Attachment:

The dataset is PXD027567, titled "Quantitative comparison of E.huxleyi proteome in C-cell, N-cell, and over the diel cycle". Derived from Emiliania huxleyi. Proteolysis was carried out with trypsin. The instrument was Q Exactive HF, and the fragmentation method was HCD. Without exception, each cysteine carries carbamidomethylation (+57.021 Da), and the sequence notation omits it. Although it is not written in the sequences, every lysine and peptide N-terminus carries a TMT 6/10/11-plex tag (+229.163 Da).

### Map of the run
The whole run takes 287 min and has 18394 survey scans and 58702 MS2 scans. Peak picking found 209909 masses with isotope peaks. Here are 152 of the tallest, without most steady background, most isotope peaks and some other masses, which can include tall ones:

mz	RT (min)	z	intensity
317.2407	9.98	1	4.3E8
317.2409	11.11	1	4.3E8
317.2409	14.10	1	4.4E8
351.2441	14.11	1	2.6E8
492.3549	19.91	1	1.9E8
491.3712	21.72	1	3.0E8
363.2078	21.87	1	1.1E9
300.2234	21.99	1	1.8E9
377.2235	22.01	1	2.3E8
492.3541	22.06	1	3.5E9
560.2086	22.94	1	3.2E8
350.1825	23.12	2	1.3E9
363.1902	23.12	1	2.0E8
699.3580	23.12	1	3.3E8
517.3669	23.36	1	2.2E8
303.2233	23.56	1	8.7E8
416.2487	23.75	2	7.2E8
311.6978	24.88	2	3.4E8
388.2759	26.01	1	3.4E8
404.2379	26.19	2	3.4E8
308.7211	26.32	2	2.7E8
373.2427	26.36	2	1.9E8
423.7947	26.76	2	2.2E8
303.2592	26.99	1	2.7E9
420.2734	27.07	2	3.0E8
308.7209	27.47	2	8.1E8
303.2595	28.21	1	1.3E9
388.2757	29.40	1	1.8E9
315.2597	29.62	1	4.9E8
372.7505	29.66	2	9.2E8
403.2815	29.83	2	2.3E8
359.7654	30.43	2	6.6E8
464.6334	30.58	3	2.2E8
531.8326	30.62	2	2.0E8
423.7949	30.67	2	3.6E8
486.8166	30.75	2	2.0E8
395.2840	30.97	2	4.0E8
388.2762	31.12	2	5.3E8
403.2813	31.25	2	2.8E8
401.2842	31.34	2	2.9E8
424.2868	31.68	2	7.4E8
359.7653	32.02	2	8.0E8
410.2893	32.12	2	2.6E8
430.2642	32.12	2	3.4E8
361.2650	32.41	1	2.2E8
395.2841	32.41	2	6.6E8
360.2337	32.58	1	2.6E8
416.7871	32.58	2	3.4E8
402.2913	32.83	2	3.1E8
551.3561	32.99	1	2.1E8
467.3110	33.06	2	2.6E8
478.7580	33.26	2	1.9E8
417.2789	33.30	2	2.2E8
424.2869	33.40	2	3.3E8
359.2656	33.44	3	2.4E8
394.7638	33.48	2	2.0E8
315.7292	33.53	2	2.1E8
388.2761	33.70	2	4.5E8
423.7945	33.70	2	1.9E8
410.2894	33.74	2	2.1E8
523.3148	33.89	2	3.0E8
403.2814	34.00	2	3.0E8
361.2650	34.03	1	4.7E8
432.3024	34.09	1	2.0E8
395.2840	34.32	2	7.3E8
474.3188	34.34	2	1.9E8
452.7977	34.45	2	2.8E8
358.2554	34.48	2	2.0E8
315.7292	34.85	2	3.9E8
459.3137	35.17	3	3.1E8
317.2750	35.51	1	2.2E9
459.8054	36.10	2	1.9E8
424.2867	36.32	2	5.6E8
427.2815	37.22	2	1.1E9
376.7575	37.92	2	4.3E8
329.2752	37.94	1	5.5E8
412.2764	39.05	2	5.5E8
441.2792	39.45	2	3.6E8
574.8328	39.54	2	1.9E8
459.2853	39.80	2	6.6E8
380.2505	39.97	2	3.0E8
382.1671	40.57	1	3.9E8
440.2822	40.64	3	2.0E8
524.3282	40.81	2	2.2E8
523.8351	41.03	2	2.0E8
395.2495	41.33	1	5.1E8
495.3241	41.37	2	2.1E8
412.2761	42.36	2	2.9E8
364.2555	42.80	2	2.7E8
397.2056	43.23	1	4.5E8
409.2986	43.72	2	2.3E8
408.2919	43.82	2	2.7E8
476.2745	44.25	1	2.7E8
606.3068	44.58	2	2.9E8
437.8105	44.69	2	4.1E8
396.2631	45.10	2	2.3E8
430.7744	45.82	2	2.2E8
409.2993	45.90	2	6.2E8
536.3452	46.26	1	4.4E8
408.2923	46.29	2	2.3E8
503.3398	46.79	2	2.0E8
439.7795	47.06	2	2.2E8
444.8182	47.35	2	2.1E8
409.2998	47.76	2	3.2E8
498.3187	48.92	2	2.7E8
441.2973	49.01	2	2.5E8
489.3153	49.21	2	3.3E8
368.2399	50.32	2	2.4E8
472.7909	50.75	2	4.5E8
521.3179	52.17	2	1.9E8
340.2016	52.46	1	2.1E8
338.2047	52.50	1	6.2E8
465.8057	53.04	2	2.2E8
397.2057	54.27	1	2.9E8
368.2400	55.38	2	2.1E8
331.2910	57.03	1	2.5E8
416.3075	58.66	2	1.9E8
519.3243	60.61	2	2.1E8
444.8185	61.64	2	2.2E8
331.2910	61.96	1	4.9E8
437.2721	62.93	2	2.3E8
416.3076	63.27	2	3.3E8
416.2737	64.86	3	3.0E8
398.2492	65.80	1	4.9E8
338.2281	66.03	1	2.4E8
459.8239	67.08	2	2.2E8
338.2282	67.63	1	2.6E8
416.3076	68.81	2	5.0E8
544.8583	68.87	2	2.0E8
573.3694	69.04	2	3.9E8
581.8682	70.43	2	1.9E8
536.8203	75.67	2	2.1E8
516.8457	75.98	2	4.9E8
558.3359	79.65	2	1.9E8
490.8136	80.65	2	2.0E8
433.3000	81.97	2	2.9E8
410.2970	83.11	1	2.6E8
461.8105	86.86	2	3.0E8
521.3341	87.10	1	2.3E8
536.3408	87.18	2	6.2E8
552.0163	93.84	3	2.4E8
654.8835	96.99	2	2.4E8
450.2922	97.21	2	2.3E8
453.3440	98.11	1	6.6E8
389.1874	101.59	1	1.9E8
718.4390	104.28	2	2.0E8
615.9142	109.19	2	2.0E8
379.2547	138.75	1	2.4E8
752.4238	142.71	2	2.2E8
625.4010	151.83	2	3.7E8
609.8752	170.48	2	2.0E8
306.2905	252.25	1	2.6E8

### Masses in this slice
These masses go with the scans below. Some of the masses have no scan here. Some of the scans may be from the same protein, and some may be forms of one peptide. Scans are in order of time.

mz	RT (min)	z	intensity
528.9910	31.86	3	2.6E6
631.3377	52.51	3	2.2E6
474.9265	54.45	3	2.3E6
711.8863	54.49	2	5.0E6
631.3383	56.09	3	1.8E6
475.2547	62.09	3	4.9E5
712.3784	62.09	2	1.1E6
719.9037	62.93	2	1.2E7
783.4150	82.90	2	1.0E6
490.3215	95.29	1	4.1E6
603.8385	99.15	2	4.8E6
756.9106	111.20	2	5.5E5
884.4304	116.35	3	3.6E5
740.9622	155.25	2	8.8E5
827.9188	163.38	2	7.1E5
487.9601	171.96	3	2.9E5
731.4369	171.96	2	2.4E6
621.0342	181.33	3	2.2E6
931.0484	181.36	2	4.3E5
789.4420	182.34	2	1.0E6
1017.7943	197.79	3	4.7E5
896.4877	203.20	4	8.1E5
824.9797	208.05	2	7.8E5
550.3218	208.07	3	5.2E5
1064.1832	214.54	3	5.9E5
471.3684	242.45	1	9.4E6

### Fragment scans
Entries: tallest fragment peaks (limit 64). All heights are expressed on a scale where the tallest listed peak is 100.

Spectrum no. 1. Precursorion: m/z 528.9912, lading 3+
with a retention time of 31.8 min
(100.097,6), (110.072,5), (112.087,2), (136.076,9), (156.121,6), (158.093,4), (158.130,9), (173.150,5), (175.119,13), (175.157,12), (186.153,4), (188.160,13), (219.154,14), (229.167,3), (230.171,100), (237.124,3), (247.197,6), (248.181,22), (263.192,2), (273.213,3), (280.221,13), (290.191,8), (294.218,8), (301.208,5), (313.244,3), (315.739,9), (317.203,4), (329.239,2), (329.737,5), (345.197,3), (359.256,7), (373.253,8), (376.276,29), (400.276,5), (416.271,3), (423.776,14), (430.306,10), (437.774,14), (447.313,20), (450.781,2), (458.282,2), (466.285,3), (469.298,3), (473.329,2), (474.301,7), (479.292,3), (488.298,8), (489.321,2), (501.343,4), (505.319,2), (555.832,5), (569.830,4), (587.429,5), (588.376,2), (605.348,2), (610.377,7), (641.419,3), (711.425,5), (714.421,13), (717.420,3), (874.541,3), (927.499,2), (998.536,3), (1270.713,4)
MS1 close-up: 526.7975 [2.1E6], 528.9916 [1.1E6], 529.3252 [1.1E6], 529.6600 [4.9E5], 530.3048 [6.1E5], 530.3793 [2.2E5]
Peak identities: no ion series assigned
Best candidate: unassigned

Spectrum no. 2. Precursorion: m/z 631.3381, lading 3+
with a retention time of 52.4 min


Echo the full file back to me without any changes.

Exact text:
The dataset is PXD027567, titled "Quantitative comparison of E.huxleyi proteome in C-cell, N-cell, and over the diel cycle". Derived from Emiliania huxleyi. Proteolysis was carried out with trypsin. The instrument was Q Exactive HF, and the fragmentation method was HCD. Without exception, each cysteine carries carbamidomethylation (+57.021 Da), and the sequence notation omits it. Although it is not written in the sequences, every lysine and peptide N-terminus carries a TMT 6/10/11-plex tag (+229.163 Da).

### Map of the run
The whole run takes 287 min and has 18394 survey scans and 58702 MS2 scans. Peak picking found 209909 masses with isotope peaks. Here are 152 of the tallest, without most steady background, most isotope peaks and some other masses, which can include tall ones:

mz	RT (min)	z	intensity
317.2407	9.98	1	4.3E8
317.2409	11.11	1	4.3E8
317.2409	14.10	1	4.4E8
351.2441	14.11	1	2.6E8
492.3549	19.91	1	1.9E8
491.3712	21.72	1	3.0E8
363.2078	21.87	1	1.1E9
300.2234	21.99	1	1.8E9
377.2235	22.01	1	2.3E8
492.3541	22.06	1	3.5E9
560.2086	22.94	1	3.2E8
350.1825	23.12	2	1.3E9
363.1902	23.12	1	2.0E8
699.3580	23.12	1	3.3E8
517.3669	23.36	1	2.2E8
303.2233	23.56	1	8.7E8
416.2487	23.75	2	7.2E8
311.6978	24.88	2	3.4E8
388.2759	26.01	1	3.4E8
404.2379	26.19	2	3.4E8
308.7211	26.32	2	2.7E8
373.2427	26.36	2	1.9E8
423.7947	26.76	2	2.2E8
303.2592	26.99	1	2.7E9
420.2734	27.07	2	3.0E8
308.7209	27.47	2	8.1E8
303.2595	28.21	1	1.3E9
388.2757	29.40	1	1.8E9
315.2597	29.62	1	4.9E8
372.7505	29.66	2	9.2E8
403.2815	29.83	2	2.3E8
359.7654	30.43	2	6.6E8
464.6334	30.58	3	2.2E8
531.8326	30.62	2	2.0E8
423.7949	30.67	2	3.6E8
486.8166	30.75	2	2.0E8
395.2840	30.97	2	4.0E8
388.2762	31.12	2	5.3E8
403.2813	31.25	2	2.8E8
401.2842	31.34	2	2.9E8
424.2868	31.68	2	7.4E8
359.7653	32.02	2	8.0E8
410.2893	32.12	2	2.6E8
430.2642	32.12	2	3.4E8
361.2650	32.41	1	2.2E8
395.2841	32.41	2	6.6E8
360.2337	32.58	1	2.6E8
416.7871	32.58	2	3.4E8
402.2913	32.83	2	3.1E8
551.3561	32.99	1	2.1E8
467.3110	33.06	2	2.6E8
478.7580	33.26	2	1.9E8
417.2789	33.30	2	2.2E8
424.2869	33.40	2	3.3E8
359.2656	33.44	3	2.4E8
394.7638	33.48	2	2.0E8
315.7292	33.53	2	2.1E8
388.2761	33.70	2	4.5E8
423.7945	33.70	2	1.9E8
410.2894	33.74	2	2.1E8
523.3148	33.89	2	3.0E8
403.2814	34.00	2	3.0E8
361.2650	34.03	1	4.7E8
432.3024	34.09	1	2.0E8
395.2840	34.32	2	7.3E8
474.3188	34.34	2	1.9E8
452.7977	34.45	2	2.8E8
358.2554	34.48	2	2.0E8
315.7292	34.85	2	3.9E8
459.3137	35.17	3	3.1E8
317.2750	35.51	1	2.2E9
459.8054	36.10	2	1.9E8
424.2867	36.32	2	5.6E8
427.2815	37.22	2	1.1E9
376.7575	37.92	2	4.3E8
329.2752	37.94	1	5.5E8
412.2764	39.05	2	5.5E8
441.2792	39.45	2	3.6E8
574.8328	39.54	2	1.9E8
459.2853	39.80	2	6.6E8
380.2505	39.97	2	3.0E8
382.1671	40.57	1	3.9E8
440.2822	40.64	3	2.0E8
524.3282	40.81	2	2.2E8
523.8351	41.03	2	2.0E8
395.2495	41.33	1	5.1E8
495.3241	41.37	2	2.1E8
412.2761	42.36	2	2.9E8
364.2555	42.80	2	2.7E8
397.2056	43.23	1	4.5E8
409.2986	43.72	2	2.3E8
408.2919	43.82	2	2.7E8
476.2745	44.25	1	2.7E8
606.3068	44.58	2	2.9E8
437.8105	44.69	2	4.1E8
396.2631	45.10	2	2.3E8
430.7744	45.82	2	2.2E8
409.2993	45.90	2	6.2E8
536.3452	46.26	1	4.4E8
408.2923	46.29	2	2.3E8
503.3398	46.79	2	2.0E8
439.7795	47.06	2	2.2E8
444.8182	47.35	2	2.1E8
409.2998	47.76	2	3.2E8
498.3187	48.92	2	2.7E8
441.2973	49.01	2	2.5E8
489.3153	49.21	2	3.3E8
368.2399	50.32	2	2.4E8
472.7909	50.75	2	4.5E8
521.3179	52.17	2	1.9E8
340.2016	52.46	1	2.1E8
338.2047	52.50	1	6.2E8
465.8057	53.04	2	2.2E8
397.2057	54.27	1	2.9E8
368.2400	55.38	2	2.1E8
331.2910	57.03	1	2.5E8
416.3075	58.66	2	1.9E8
519.3243	60.61	2	2.1E8
444.8185	61.64	2	2.2E8
331.2910	61.96	1	4.9E8
437.2721	62.93	2	2.3E8
416.3076	63.27	2	3.3E8
416.2737	64.86	3	3.0E8
398.2492	65.80	1	4.9E8
338.2281	66.03	1	2.4E8
459.8239	67.08	2	2.2E8
338.2282	67.63	1	2.6E8
416.3076	68.81	2	5.0E8
544.8583	68.87	2	2.0E8
573.3694	69.04	2	3.9E8
581.8682	70.43	2	1.9E8
536.8203	75.67	2	2.1E8
516.8457	75.98	2	4.9E8
558.3359	79.65	2	1.9E8
490.8136	80.65	2	2.0E8
433.3000	81.97	2	2.9E8
410.2970	83.11	1	2.6E8
461.8105	86.86	2	3.0E8
521.3341	87.10	1	2.3E8
536.3408	87.18	2	6.2E8
552.0163	93.84	3	2.4E8
654.8835	96.99	2	2.4E8
450.2922	97.21	2	2.3E8
453.3440	98.11	1	6.6E8
389.1874	101.59	1	1.9E8
718.4390	104.28	2	2.0E8
615.9142	109.19	2	2.0E8
379.2547	138.75	1	2.4E8
752.4238	142.71	2	2.2E8
625.4010	151.83	2	3.7E8
609.8752	170.48	2	2.0E8
306.2905	252.25	1	2.6E8

### Masses in this slice
These masses go with the scans below. Some of the masses have no scan here. Some of the scans may be from the same protein, and some may be forms of one peptide. Scans are in order of time.

mz	RT (min)	z	intensity
528.9910	31.86	3	2.6E6
631.3377	52.51	3	2.2E6
474.9265	54.45	3	2.3E6
711.8863	54.49	2	5.0E6
631.3383	56.09	3	1.8E6
475.2547	62.09	3	4.9E5
712.3784	62.09	2	1.1E6
719.9037	62.93	2	1.2E7
783.4150	82.90	2	1.0E6
490.3215	95.29	1	4.1E6
603.8385	99.15	2	4.8E6
756.9106	111.20	2	5.5E5
884.4304	116.35	3	3.6E5
740.9622	155.25	2	8.8E5
827.9188	163.38	2	7.1E5
487.9601	171.96	3	2.9E5
731.4369	171.96	2	2.4E6
621.0342	181.33	3	2.2E6
931.0484	181.36	2	4.3E5
789.4420	182.34	2	1.0E6
1017.7943	197.79	3	4.7E5
896.4877	203.20	4	8.1E5
824.9797	208.05	2	7.8E5
550.3218	208.07	3	5.2E5
1064.1832	214.54	3	5.9E5
471.3684	242.45	1	9.4E6

### Fragment scans
Entries: tallest fragment peaks (limit 64). All heights are expressed on a scale where the tallest listed peak is 100.

Spectrum no. 1. Precursorion: m/z 528.9912, lading 3+
with a retention time of 31.8 min
(100.097,6), (110.072,5), (112.087,2), (136.076,9), (156.121,6), (158.093,4), (158.130,9), (173.150,5), (175.119,13), (175.157,12), (186.153,4), (188.160,13), (219.154,14), (229.167,3), (230.171,100), (237.124,3), (247.197,6), (248.181,22), (263.192,2), (273.213,3), (280.221,13), (290.191,8), (294.218,8), (301.208,5), (313.244,3), (315.739,9), (317.203,4), (329.239,2), (329.737,5), (345.197,3), (359.256,7), (373.253,8), (376.276,29), (400.276,5), (416.271,3), (423.776,14), (430.306,10), (437.774,14), (447.313,20), (450.781,2), (458.282,2), (466.285,3), (469.298,3), (473.329,2), (474.301,7), (479.292,3), (488.298,8), (489.321,2), (501.343,4), (505.319,2), (555.832,5), (569.830,4), (587.429,5), (588.376,2), (605.348,2), (610.377,7), (641.419,3), (711.425,5), (714.421,13), (717.420,3), (874.541,3), (927.499,2), (998.536,3), (1270.713,4)
MS1 close-up: 526.7975 [2.1E6], 528.9916 [1.1E6], 529.3252 [1.1E6], 529.6600 [4.9E5], 530.3048 [6.1E5], 530.3793 [2.2E5]
Peak identities: no ion series assigned
Best candidate: unassigned

Spectrum no. 2. Precursorion: m/z 631.3381, lading 3+
with a retention time of 52.4 min